Monuments, Martyrdom, and the Politics of Religion in the French Third Republic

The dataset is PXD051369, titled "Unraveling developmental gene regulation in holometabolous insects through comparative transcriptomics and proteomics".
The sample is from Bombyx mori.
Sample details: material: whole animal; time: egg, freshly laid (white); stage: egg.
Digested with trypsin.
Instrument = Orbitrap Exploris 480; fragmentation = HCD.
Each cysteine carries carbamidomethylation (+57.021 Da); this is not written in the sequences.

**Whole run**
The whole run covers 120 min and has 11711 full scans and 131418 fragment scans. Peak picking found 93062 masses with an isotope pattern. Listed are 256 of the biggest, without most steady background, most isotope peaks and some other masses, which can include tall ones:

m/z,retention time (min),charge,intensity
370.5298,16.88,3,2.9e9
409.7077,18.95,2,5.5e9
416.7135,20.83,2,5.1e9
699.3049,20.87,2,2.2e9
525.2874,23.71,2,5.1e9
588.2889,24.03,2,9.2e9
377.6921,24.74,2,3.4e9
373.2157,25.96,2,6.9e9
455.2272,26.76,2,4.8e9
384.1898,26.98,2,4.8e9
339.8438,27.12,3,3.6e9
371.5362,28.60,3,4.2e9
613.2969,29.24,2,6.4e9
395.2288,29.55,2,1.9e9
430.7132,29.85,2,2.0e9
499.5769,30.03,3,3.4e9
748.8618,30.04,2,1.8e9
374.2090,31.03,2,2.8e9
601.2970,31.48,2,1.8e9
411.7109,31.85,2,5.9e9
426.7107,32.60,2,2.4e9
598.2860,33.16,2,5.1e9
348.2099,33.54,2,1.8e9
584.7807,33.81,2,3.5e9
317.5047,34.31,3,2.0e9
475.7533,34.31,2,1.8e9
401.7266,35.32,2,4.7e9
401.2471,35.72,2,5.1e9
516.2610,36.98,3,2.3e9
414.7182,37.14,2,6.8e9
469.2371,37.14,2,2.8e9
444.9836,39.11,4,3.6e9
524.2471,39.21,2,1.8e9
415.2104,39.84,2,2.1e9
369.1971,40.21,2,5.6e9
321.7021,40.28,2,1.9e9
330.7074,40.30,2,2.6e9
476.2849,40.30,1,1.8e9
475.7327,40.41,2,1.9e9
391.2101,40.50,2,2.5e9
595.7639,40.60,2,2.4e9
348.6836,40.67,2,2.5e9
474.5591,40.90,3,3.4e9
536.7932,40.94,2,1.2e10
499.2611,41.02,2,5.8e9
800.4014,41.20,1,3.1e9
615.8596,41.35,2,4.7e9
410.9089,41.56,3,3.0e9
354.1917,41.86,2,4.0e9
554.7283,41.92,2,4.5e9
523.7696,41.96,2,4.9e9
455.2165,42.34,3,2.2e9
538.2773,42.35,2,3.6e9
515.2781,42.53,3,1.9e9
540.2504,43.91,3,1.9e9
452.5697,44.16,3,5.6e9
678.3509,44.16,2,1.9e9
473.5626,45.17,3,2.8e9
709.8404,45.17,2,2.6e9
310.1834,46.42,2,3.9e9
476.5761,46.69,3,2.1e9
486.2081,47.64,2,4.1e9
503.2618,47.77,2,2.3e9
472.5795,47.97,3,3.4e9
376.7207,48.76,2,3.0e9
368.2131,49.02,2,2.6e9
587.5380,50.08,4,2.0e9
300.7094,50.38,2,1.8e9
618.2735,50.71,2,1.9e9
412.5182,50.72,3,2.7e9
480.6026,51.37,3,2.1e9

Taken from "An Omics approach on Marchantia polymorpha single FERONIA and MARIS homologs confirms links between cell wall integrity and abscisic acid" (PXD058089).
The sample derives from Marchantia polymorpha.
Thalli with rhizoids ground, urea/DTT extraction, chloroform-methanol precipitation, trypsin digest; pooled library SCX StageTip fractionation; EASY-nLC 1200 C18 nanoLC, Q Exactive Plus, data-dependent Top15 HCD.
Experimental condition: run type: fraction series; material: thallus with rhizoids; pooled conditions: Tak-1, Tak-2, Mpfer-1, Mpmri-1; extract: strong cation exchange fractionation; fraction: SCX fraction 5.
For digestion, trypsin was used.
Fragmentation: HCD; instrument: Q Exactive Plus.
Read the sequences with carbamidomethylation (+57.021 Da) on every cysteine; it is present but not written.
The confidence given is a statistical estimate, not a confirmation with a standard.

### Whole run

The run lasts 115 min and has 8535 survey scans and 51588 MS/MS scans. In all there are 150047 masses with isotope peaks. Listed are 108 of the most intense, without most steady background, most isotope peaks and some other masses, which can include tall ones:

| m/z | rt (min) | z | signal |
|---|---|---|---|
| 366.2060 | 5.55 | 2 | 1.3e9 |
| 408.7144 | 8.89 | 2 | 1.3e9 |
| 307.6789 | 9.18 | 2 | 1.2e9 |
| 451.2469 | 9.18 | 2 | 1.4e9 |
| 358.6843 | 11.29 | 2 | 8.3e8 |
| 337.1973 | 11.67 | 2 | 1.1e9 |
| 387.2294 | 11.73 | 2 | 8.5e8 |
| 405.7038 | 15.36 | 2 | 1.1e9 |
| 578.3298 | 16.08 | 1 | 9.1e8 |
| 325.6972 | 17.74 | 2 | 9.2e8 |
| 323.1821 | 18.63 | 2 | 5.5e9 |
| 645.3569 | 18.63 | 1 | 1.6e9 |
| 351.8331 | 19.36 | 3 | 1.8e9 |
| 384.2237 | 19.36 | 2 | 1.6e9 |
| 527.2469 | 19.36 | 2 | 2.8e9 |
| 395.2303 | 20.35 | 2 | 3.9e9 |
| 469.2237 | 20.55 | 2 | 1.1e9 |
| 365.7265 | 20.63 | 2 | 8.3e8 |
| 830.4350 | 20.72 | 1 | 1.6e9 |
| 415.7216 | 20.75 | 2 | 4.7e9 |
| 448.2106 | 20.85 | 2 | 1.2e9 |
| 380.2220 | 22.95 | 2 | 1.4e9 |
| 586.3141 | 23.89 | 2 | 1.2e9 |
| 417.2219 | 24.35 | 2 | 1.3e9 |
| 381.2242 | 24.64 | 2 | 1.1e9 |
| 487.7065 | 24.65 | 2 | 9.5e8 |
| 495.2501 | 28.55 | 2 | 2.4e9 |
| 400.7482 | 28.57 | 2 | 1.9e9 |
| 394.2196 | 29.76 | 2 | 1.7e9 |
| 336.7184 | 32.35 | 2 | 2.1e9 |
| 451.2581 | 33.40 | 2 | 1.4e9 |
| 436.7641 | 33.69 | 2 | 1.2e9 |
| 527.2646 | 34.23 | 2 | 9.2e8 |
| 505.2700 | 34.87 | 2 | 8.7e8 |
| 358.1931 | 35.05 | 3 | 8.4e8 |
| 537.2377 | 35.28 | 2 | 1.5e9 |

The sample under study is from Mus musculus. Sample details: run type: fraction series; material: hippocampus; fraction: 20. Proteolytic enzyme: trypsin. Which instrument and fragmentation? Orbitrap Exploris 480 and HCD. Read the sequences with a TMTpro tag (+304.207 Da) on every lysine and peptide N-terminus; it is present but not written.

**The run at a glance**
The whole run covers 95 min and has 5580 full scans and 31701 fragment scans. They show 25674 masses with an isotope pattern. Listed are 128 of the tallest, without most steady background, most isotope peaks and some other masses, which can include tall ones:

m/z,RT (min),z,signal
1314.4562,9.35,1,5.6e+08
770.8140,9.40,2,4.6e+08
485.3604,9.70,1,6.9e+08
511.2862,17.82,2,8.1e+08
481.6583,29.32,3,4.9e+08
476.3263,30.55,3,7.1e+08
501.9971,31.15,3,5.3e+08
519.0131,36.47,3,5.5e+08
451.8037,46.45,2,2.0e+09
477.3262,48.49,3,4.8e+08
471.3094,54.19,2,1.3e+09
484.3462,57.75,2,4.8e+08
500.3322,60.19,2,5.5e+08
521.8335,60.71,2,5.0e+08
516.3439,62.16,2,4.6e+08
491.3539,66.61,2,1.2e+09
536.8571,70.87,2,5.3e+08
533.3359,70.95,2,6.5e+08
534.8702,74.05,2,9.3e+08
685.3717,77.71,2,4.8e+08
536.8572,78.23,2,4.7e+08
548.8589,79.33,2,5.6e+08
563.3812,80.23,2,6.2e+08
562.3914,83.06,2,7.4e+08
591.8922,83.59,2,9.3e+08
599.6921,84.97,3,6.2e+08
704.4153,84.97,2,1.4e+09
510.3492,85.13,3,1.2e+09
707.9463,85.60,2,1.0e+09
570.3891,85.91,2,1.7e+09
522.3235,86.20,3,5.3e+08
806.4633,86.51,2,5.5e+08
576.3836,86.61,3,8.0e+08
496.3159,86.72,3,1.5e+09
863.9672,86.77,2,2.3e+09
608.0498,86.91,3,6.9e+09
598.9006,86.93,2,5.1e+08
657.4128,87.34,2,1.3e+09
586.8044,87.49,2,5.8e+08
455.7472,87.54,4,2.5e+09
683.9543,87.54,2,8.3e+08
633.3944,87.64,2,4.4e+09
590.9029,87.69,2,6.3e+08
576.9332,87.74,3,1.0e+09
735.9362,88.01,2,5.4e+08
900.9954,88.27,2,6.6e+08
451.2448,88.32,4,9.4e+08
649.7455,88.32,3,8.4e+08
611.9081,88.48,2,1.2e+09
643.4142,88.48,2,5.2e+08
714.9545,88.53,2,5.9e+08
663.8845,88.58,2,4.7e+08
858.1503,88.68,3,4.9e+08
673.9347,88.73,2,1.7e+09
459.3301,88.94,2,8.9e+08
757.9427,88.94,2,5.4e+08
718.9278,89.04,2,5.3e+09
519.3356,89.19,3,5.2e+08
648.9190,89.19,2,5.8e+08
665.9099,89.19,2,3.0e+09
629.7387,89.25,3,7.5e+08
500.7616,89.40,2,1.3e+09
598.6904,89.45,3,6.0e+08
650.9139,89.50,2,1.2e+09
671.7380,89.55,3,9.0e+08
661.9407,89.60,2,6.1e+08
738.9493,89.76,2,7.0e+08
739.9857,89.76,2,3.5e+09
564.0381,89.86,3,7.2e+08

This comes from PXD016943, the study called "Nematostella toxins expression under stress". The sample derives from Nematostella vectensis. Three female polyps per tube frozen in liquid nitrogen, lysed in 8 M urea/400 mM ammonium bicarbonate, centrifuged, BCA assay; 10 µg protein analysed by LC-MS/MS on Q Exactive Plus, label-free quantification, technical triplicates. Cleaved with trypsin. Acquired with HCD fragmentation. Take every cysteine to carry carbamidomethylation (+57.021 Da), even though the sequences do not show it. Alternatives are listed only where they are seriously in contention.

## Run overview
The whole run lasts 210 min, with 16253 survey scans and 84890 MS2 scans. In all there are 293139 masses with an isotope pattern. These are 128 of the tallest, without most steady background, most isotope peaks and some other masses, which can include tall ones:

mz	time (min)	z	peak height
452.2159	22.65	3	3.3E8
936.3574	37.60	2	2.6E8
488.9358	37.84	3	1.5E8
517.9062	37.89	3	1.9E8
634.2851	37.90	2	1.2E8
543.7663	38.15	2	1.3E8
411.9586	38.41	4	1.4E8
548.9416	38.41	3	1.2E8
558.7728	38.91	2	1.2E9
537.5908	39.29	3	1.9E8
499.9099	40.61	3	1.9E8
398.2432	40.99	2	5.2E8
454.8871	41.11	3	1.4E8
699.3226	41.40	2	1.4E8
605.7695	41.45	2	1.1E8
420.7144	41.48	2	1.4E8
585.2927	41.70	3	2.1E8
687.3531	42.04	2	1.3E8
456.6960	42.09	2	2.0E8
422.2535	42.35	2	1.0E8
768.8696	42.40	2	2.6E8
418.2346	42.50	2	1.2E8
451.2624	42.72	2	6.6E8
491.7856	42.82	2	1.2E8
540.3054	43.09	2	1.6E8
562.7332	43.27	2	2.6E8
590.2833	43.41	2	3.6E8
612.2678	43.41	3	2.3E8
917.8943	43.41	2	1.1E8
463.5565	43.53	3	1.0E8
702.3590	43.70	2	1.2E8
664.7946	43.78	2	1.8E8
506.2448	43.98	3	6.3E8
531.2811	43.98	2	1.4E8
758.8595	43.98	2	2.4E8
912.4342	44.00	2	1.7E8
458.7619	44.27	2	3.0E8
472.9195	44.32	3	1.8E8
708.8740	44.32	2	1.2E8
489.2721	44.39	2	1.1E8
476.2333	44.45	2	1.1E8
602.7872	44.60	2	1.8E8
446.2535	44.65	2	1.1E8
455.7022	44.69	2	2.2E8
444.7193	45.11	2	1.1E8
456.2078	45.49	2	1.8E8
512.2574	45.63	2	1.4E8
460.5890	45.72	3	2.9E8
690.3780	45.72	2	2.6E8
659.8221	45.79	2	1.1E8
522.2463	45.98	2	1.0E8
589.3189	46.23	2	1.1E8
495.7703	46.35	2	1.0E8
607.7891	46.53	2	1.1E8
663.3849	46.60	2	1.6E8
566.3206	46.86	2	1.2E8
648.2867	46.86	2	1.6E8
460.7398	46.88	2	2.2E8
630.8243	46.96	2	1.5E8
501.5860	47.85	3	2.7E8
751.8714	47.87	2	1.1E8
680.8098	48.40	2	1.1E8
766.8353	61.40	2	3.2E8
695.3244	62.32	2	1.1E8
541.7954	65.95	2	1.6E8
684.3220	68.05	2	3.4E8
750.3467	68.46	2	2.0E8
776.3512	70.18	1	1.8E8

The years around 1900 witnessed violent religious controversy in France, aggravated by political upheavals such as the Dreyfus Affair. This climate fostered a series of public monuments to historical figures identified as victims of confessional conflict in the past. Centering on three monuments to the sixteenth-century Spanish doctor and theologian Michael Servetus, by Jean Baffier, Joseph Bernard, and Clotilde Roch, this study examines the complex appropriation of former victims of religious intolerance by contending factions in the ideological battlefield of the Belle Epoque, and explores the broader connotations of the commemorative process during the Third Republic.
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